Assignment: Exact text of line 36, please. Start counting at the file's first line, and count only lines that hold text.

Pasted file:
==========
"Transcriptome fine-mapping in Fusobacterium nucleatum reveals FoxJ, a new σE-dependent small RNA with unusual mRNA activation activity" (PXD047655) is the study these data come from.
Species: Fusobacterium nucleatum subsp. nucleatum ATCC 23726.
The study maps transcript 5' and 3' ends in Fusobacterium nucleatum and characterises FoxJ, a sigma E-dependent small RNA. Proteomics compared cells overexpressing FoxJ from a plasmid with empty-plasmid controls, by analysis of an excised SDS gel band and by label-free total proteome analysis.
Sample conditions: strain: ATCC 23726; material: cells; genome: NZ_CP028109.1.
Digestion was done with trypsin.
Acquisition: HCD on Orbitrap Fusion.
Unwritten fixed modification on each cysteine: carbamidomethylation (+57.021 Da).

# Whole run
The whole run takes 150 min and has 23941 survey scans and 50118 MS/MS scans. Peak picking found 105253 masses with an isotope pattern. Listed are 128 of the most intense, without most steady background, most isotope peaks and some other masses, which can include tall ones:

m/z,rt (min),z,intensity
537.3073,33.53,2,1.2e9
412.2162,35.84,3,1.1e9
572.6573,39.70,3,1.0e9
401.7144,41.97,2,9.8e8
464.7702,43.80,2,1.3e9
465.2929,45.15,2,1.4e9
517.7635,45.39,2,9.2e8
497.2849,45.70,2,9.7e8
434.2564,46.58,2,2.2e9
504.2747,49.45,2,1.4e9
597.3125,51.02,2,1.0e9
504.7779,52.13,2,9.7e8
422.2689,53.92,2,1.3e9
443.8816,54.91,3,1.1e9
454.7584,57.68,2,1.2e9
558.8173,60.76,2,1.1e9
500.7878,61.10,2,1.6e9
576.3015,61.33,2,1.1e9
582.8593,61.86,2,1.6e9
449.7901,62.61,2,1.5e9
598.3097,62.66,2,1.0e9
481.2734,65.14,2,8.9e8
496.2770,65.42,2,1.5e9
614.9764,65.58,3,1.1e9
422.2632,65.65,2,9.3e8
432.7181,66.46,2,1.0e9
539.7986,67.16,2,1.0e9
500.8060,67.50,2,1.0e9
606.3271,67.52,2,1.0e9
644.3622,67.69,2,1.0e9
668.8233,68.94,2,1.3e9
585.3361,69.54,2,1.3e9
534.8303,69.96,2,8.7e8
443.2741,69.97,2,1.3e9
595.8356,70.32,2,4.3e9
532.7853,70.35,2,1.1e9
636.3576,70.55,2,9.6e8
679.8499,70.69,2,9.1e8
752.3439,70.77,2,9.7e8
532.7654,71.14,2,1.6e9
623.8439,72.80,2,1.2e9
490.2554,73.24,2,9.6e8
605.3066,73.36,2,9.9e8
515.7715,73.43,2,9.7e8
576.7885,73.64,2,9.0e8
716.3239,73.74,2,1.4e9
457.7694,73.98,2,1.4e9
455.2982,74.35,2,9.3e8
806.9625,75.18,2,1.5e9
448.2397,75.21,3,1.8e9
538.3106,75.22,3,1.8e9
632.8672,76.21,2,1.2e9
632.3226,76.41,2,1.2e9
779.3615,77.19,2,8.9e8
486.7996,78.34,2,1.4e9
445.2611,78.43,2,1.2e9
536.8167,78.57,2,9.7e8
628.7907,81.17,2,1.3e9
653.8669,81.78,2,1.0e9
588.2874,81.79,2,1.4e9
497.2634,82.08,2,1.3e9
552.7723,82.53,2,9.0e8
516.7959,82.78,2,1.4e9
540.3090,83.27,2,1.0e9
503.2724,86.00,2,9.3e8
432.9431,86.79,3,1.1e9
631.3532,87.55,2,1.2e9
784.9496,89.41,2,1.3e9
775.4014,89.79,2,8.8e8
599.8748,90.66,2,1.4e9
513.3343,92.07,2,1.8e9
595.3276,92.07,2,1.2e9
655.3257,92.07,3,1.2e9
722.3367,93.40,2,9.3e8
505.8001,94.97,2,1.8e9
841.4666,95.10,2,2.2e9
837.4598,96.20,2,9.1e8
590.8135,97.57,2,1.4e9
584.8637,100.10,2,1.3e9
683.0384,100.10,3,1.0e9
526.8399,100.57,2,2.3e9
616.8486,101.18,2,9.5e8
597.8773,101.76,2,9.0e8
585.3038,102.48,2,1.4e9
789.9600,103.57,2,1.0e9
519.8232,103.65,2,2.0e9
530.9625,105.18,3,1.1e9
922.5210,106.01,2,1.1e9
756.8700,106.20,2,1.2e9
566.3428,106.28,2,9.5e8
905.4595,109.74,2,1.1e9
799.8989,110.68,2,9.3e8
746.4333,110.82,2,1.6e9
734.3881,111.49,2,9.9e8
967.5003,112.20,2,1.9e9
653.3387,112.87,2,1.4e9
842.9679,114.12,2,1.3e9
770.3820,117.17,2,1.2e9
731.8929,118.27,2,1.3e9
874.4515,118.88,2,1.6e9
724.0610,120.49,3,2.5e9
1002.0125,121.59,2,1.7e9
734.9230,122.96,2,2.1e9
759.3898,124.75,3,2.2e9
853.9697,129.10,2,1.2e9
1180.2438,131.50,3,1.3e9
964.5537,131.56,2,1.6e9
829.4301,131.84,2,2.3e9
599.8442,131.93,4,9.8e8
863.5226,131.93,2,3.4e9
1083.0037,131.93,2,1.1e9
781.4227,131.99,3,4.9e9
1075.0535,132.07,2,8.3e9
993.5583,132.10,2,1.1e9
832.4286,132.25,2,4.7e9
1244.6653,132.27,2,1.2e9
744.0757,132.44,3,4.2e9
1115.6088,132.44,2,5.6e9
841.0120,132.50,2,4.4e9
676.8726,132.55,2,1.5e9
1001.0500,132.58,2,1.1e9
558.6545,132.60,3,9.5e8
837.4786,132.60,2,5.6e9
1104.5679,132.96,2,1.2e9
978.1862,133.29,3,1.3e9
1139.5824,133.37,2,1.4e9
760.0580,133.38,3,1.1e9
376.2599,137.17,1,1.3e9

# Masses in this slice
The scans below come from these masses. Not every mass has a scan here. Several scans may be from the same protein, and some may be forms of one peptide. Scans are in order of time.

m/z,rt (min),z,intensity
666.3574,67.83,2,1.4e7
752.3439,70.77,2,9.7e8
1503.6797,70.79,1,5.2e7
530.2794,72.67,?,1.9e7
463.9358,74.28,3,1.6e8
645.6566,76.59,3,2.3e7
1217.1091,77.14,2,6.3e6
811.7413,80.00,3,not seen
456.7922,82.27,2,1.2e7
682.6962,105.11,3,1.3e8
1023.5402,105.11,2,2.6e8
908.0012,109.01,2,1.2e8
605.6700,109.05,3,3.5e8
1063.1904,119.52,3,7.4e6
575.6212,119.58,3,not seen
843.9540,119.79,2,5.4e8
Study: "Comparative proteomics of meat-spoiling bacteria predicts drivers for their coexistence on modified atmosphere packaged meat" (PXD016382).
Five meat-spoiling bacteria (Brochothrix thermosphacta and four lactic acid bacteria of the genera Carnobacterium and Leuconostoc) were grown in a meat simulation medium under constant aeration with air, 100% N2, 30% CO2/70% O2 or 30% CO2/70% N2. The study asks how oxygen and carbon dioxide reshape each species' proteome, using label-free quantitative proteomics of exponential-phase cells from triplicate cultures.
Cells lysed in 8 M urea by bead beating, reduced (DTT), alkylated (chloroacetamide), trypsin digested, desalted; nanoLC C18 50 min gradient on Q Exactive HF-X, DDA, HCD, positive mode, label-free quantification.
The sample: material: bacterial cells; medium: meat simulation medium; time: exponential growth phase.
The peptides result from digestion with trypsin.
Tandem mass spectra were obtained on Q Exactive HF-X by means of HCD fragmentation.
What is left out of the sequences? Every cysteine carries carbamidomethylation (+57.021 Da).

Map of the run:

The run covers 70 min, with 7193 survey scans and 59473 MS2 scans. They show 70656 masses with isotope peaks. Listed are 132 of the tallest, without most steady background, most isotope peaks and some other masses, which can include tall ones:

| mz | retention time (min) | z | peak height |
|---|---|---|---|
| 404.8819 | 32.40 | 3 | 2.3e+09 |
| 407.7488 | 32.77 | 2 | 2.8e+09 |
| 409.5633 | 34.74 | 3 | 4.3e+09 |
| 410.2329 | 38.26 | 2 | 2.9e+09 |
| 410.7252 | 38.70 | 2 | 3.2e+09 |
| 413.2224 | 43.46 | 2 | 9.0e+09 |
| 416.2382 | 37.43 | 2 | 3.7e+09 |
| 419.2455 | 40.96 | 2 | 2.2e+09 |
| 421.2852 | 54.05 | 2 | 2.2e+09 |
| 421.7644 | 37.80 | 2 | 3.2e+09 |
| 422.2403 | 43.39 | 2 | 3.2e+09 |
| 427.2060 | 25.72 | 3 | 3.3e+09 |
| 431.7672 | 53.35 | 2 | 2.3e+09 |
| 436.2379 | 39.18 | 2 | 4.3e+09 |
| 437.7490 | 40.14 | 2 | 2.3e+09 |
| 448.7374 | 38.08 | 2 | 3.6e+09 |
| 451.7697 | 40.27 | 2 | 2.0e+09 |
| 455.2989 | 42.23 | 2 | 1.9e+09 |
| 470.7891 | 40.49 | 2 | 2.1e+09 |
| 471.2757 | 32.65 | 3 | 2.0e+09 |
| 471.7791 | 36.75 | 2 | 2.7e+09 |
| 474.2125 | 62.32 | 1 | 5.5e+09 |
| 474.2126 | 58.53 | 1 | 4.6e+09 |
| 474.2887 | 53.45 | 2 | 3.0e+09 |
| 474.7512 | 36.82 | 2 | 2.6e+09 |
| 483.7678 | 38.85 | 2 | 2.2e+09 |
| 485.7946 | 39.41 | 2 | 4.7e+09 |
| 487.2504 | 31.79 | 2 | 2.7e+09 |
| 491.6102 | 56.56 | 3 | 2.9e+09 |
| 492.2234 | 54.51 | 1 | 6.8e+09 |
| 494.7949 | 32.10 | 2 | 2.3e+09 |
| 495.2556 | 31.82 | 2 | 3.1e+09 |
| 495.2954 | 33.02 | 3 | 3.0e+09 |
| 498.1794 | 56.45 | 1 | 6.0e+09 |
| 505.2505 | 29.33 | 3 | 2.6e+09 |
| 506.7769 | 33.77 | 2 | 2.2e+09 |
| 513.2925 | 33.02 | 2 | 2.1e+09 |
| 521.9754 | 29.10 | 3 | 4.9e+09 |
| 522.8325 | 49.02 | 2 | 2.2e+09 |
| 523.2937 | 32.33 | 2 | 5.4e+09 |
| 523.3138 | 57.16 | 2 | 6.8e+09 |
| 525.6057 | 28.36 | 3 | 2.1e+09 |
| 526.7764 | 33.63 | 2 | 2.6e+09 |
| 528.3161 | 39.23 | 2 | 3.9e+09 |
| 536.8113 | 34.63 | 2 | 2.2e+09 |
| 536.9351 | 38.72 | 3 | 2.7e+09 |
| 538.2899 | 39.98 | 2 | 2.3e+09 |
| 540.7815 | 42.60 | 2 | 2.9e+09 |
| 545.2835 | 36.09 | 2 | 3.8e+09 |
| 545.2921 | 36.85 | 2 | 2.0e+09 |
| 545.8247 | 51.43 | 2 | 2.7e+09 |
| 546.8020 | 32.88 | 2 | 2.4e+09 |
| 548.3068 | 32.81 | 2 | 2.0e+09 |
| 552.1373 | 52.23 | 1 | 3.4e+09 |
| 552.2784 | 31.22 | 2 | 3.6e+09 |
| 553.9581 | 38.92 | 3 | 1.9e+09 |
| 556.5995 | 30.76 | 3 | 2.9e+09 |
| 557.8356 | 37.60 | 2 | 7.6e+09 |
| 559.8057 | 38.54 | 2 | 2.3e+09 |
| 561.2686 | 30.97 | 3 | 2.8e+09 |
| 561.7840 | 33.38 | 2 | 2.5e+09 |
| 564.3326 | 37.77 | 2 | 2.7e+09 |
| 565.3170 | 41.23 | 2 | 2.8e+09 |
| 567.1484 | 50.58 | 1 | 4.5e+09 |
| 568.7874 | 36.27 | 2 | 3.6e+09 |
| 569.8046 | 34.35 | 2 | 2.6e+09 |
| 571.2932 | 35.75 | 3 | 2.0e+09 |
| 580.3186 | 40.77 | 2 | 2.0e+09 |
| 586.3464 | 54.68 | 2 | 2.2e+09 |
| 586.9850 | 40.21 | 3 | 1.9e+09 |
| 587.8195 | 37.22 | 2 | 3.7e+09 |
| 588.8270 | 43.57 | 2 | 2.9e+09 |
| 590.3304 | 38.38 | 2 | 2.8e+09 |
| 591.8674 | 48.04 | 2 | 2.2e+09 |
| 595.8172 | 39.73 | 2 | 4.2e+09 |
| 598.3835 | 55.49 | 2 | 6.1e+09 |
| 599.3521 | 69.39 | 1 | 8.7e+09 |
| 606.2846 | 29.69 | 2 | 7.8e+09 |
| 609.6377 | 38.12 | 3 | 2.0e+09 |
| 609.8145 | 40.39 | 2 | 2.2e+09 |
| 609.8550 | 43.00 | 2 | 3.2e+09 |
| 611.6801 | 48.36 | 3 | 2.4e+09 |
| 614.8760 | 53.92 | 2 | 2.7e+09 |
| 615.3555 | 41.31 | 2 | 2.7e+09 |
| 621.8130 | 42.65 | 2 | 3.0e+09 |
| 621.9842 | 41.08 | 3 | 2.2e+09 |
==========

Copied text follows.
432.7181,66.46,2,1.0e9